How Game Technology is Defining the Marketing of the Future

Interactivity and gamification are the new heart of the ultimate brand experience

We live in an age dictated by screens—exposed to a world of branded content that extends far beyond the concept of traditional "marketing." With brands competing for eyeballs and attention more than ever, how can they cut through the noise?

Advertising was traditionally dominated by the 60-second TV ad buy. However, with the rise of streaming and digital content platforms, the way audiences are interacting with brands and advertisers is changing. With a multitude of contact-points available, brands are looking for new ways of engaging with their consumer, and it's all about interactivity and immersion. Marketing in 2020 is all about building on the traditional storytelling concepts of commercials and taking them into the experiential space, introducing consumers into the brand narrative and giving them the ability to navigate their own, independent experience.

More screens = more content, and in recent years, as we've seen the demand for quality content rise, budgets are getting slimmer and timelines significantly shorter, meaning creative studios need to offer new production solutions to deliver.

Enter game engines; technology that the gaming world has used for years. Creatives are increasingly leaning on the principles and processes of gaming to deliver heightened brand experiences and new ways of producing work. This is because the technology behind gaming provides ultimate creative flexibility and enables the production of live visuals that viewers can play and interact with. 

Game engines are the firepower behind the games we love, they are the technology that allows the live-play and interactivity aspect of the game. Game engines were born out of the desire to go beyond video games that were locked to precisely defined hardware systems—from mainframes in the '50s to the stand-up arcades of the '70s. Game engines brought gaming to PCs and consoles and then democratized development to mobile and headsets as well. 

The nature of game engines mandates constant evolution, and today they have smarter A.I.'s, better rendering and more customized tools for filmmaking and mixed reality experiences than ever before. Industries beyond gaming are increasingly seeing the power of real-time visualizations and interactive products—in architecture, engineering, construction, manufacturing, and more recently, film, advertising and live events. According to a Forrester report, "95 percent of architects are interested in adopting real-time rendering solutions as a means for reviewing and editing designs with customers." This is just one example of the power of gaming technology.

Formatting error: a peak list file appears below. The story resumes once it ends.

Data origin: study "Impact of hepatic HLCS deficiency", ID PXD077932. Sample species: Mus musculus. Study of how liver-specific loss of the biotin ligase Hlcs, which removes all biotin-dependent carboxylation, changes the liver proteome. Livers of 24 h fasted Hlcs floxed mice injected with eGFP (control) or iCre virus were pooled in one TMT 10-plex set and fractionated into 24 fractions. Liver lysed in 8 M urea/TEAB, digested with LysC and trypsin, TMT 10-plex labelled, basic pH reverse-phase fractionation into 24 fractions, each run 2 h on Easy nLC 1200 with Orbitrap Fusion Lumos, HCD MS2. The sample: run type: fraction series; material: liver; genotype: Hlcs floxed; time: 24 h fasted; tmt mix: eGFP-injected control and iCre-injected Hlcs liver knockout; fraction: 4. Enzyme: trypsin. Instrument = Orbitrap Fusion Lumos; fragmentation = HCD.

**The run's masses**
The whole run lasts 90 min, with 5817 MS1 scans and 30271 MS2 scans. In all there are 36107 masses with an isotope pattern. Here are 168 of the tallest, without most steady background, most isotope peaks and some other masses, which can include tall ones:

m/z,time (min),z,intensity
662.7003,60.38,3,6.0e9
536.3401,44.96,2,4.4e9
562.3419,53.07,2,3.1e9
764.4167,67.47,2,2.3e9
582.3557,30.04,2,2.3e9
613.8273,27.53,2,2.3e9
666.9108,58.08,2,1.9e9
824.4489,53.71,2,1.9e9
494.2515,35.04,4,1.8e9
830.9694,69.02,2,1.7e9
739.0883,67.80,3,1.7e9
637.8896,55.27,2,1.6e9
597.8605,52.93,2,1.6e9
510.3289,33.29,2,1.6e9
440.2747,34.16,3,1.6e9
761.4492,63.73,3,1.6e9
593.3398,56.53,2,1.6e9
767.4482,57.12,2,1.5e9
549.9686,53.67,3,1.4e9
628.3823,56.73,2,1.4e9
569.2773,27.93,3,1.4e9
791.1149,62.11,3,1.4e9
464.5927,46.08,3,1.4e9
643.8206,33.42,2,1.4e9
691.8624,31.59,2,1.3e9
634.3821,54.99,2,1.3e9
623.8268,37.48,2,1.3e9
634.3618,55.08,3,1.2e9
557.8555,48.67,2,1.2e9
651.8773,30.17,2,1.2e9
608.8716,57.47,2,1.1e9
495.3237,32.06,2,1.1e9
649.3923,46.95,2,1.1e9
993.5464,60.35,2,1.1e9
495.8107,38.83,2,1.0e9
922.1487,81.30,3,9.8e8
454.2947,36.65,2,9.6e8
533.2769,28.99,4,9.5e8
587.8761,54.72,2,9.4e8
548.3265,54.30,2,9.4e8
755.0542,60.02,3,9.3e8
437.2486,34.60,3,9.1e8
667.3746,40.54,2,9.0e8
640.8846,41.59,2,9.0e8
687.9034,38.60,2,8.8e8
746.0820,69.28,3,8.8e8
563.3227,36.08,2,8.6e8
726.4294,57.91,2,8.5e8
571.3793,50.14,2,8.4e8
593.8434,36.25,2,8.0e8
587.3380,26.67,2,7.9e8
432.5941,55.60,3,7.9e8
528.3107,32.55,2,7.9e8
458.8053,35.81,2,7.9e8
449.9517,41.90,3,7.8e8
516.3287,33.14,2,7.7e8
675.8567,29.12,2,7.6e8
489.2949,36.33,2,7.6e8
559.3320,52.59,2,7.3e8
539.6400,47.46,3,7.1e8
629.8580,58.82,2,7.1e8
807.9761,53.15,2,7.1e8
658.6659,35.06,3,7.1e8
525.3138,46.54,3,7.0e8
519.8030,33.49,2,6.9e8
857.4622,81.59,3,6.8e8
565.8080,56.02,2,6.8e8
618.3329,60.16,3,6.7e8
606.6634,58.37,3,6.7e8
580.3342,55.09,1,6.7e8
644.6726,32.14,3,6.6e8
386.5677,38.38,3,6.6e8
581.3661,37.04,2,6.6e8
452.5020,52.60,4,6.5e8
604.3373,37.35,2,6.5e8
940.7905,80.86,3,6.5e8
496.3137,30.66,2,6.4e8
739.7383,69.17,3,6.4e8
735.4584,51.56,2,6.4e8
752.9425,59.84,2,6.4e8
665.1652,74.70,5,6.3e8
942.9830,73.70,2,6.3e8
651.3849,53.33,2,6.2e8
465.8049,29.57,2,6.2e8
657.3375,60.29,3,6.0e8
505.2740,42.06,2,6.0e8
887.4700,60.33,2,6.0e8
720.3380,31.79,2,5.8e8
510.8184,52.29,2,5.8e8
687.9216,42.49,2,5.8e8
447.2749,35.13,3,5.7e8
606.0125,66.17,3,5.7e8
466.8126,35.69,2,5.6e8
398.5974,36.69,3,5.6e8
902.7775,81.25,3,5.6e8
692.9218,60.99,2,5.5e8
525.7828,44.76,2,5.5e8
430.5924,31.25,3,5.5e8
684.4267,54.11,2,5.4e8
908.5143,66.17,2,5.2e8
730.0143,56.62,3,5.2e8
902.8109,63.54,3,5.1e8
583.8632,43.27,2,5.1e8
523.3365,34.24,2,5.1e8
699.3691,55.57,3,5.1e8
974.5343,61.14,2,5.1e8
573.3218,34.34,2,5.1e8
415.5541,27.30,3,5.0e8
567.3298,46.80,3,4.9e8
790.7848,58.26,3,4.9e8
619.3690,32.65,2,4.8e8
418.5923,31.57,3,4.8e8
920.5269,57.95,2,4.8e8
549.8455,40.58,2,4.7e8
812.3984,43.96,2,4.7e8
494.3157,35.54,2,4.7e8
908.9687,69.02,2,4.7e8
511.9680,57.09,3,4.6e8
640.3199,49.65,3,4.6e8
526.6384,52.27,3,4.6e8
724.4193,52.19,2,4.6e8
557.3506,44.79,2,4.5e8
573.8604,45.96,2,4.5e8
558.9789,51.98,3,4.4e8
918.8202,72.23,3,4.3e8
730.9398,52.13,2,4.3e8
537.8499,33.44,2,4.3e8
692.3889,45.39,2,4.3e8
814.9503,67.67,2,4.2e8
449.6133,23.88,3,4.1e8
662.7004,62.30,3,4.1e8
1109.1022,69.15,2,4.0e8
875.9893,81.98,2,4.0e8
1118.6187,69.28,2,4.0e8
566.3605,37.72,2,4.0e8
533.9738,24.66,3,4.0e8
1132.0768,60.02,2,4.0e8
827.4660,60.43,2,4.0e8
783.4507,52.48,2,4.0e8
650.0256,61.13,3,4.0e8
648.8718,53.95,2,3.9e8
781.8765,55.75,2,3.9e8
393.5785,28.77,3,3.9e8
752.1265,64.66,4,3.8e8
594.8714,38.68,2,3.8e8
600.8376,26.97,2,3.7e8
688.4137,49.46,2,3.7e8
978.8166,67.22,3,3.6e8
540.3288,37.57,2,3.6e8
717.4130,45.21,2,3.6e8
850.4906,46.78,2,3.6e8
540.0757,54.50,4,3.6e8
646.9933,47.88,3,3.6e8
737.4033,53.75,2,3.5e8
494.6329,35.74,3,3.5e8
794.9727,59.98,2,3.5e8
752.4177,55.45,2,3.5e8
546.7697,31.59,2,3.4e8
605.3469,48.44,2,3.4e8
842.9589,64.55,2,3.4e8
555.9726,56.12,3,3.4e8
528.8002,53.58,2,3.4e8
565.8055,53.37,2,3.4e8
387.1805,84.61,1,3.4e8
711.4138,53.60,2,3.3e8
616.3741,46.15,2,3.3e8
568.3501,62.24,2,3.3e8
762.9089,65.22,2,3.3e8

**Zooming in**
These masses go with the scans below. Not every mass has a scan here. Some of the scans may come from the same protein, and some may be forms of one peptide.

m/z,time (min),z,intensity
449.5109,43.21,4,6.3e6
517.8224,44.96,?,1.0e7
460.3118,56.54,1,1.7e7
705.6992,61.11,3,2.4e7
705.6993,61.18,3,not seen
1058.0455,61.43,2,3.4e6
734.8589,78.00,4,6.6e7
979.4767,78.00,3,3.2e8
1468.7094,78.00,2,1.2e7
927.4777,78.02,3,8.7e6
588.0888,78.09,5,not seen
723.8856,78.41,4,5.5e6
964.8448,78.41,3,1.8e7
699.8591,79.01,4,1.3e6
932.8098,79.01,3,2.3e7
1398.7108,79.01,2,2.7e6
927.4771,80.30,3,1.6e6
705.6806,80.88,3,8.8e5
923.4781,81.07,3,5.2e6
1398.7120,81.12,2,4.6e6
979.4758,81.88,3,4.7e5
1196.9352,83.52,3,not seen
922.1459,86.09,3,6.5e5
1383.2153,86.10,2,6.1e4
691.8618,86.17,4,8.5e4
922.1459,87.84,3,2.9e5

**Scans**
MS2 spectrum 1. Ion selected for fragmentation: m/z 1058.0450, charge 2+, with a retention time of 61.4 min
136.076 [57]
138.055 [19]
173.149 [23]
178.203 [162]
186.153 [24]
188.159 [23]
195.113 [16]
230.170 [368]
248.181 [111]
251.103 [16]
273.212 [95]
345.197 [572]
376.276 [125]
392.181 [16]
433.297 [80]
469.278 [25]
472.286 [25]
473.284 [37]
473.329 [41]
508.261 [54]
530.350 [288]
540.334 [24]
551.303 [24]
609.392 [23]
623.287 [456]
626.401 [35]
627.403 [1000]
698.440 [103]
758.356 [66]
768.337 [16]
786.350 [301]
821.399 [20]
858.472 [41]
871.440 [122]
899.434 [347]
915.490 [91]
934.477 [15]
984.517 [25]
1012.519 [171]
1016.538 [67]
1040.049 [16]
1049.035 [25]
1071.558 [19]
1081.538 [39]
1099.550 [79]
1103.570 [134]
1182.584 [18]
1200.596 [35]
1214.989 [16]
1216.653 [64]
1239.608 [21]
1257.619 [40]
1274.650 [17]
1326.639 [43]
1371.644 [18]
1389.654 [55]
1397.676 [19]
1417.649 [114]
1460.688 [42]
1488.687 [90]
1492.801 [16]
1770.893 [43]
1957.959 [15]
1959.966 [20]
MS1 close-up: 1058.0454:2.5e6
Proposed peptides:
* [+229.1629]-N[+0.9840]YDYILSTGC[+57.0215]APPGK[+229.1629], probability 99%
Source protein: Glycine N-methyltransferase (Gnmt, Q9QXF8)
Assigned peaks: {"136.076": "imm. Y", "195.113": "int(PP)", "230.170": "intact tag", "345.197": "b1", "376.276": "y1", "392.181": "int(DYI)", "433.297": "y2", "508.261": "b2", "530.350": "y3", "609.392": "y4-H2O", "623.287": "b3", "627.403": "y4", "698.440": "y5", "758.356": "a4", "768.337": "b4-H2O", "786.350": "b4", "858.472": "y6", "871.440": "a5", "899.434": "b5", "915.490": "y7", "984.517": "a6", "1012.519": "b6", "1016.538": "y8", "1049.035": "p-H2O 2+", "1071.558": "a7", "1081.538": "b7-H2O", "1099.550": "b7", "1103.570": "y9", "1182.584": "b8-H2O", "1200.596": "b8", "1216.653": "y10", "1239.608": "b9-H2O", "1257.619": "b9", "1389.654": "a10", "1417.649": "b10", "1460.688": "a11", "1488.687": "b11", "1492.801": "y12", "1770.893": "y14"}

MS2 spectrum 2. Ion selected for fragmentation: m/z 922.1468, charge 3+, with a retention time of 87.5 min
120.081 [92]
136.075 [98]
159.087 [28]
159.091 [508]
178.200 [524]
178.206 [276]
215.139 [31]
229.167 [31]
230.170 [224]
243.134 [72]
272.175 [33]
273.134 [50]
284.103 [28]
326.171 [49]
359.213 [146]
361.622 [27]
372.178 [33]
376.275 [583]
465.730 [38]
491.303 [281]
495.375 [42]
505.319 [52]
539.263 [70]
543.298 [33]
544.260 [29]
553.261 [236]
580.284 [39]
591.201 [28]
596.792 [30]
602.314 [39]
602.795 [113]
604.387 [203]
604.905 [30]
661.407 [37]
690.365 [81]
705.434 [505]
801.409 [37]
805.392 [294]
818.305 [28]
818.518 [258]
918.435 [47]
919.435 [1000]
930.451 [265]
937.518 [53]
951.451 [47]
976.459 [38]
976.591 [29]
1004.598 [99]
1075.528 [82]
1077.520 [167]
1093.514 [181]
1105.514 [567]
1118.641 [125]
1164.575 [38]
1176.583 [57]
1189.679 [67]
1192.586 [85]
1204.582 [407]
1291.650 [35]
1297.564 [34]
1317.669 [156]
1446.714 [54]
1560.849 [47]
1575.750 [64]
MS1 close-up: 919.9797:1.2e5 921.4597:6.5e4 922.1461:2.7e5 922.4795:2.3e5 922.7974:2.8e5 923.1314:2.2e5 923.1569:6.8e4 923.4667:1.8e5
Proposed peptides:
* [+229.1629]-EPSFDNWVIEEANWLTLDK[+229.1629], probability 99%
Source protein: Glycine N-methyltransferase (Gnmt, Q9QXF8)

Within the world of marketing and filmmaking, the benefits are twofold; using game engines can supercharge productions through virtual workflows that are collaborative and responsive. The use of this tech enables the production of graphics at an accelerated rate. This offers the visual effects industry alternative ways of working and is credited with helping generate scenes within productions such as The Mandalorian, Nickelodeon's working title The Voxels, and the visuals on Lady Gaga's Las Vegas Residency tour. This tech also widens the ways we engage with our audiences, through experiences built for and delivered through web, mobile, augmented and virtual reality platforms.

Game engines are completely altering the paradigm through which consumers engage with brands. It enables us to gamify content through augmented reality (think branded Instagram filters), virtual reality and live interactive experiences. By using the principles of gaming within marketing, consumers can take an active part in brand narrative, building an experience that activates emotion and memory. The huge appeal of gamified content is that it gives us agency and enables us (within parameters) to define our own narrative. We interact. We play. We effect. We choose. And it's how modern platforms work. 

The big corporate players in this field are gaming companies such as Epic Games (makers of Fortnite) and Unity, but they would not be who they are without the masses who use their software. The community driving game engines to success are the masses of players and developers who are constantly experimenting and pushing the boundaries of this tech into new sectors such as advertising and marketing.

The nature of real-time rendering is that it can blend seamlessly into so many facets of our existence. Game engines may power the wayfinding of the future in stadiums, museums and public exhibits. It will power multiple XR experiences across the globe when augmented and virtual realities are finally democratized and widely used within education, architecture, medicine and other fields.

The real-time rendering market is projected to grow at an estimated annual rate of 17 percent. The market is projected to reach $4 billion by 2027 from $1.1 billion in 2019. The high demand for real-time rendering solutions in entertainment and media is driving the growth of the industry due to the increasing demand for immersive and interactive content through mobile devices such as tablets and phones. 

We desire interactivity more than ever in all facets of life—so as marketers and content creators, let's listen to audiences and lean on this versatile and powerful technology to develop cutting-edge content and define the future of marketing and consumer engagement. 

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Isabelle du Plessis
Isabelle du Plessis is global head of PR at The Mill.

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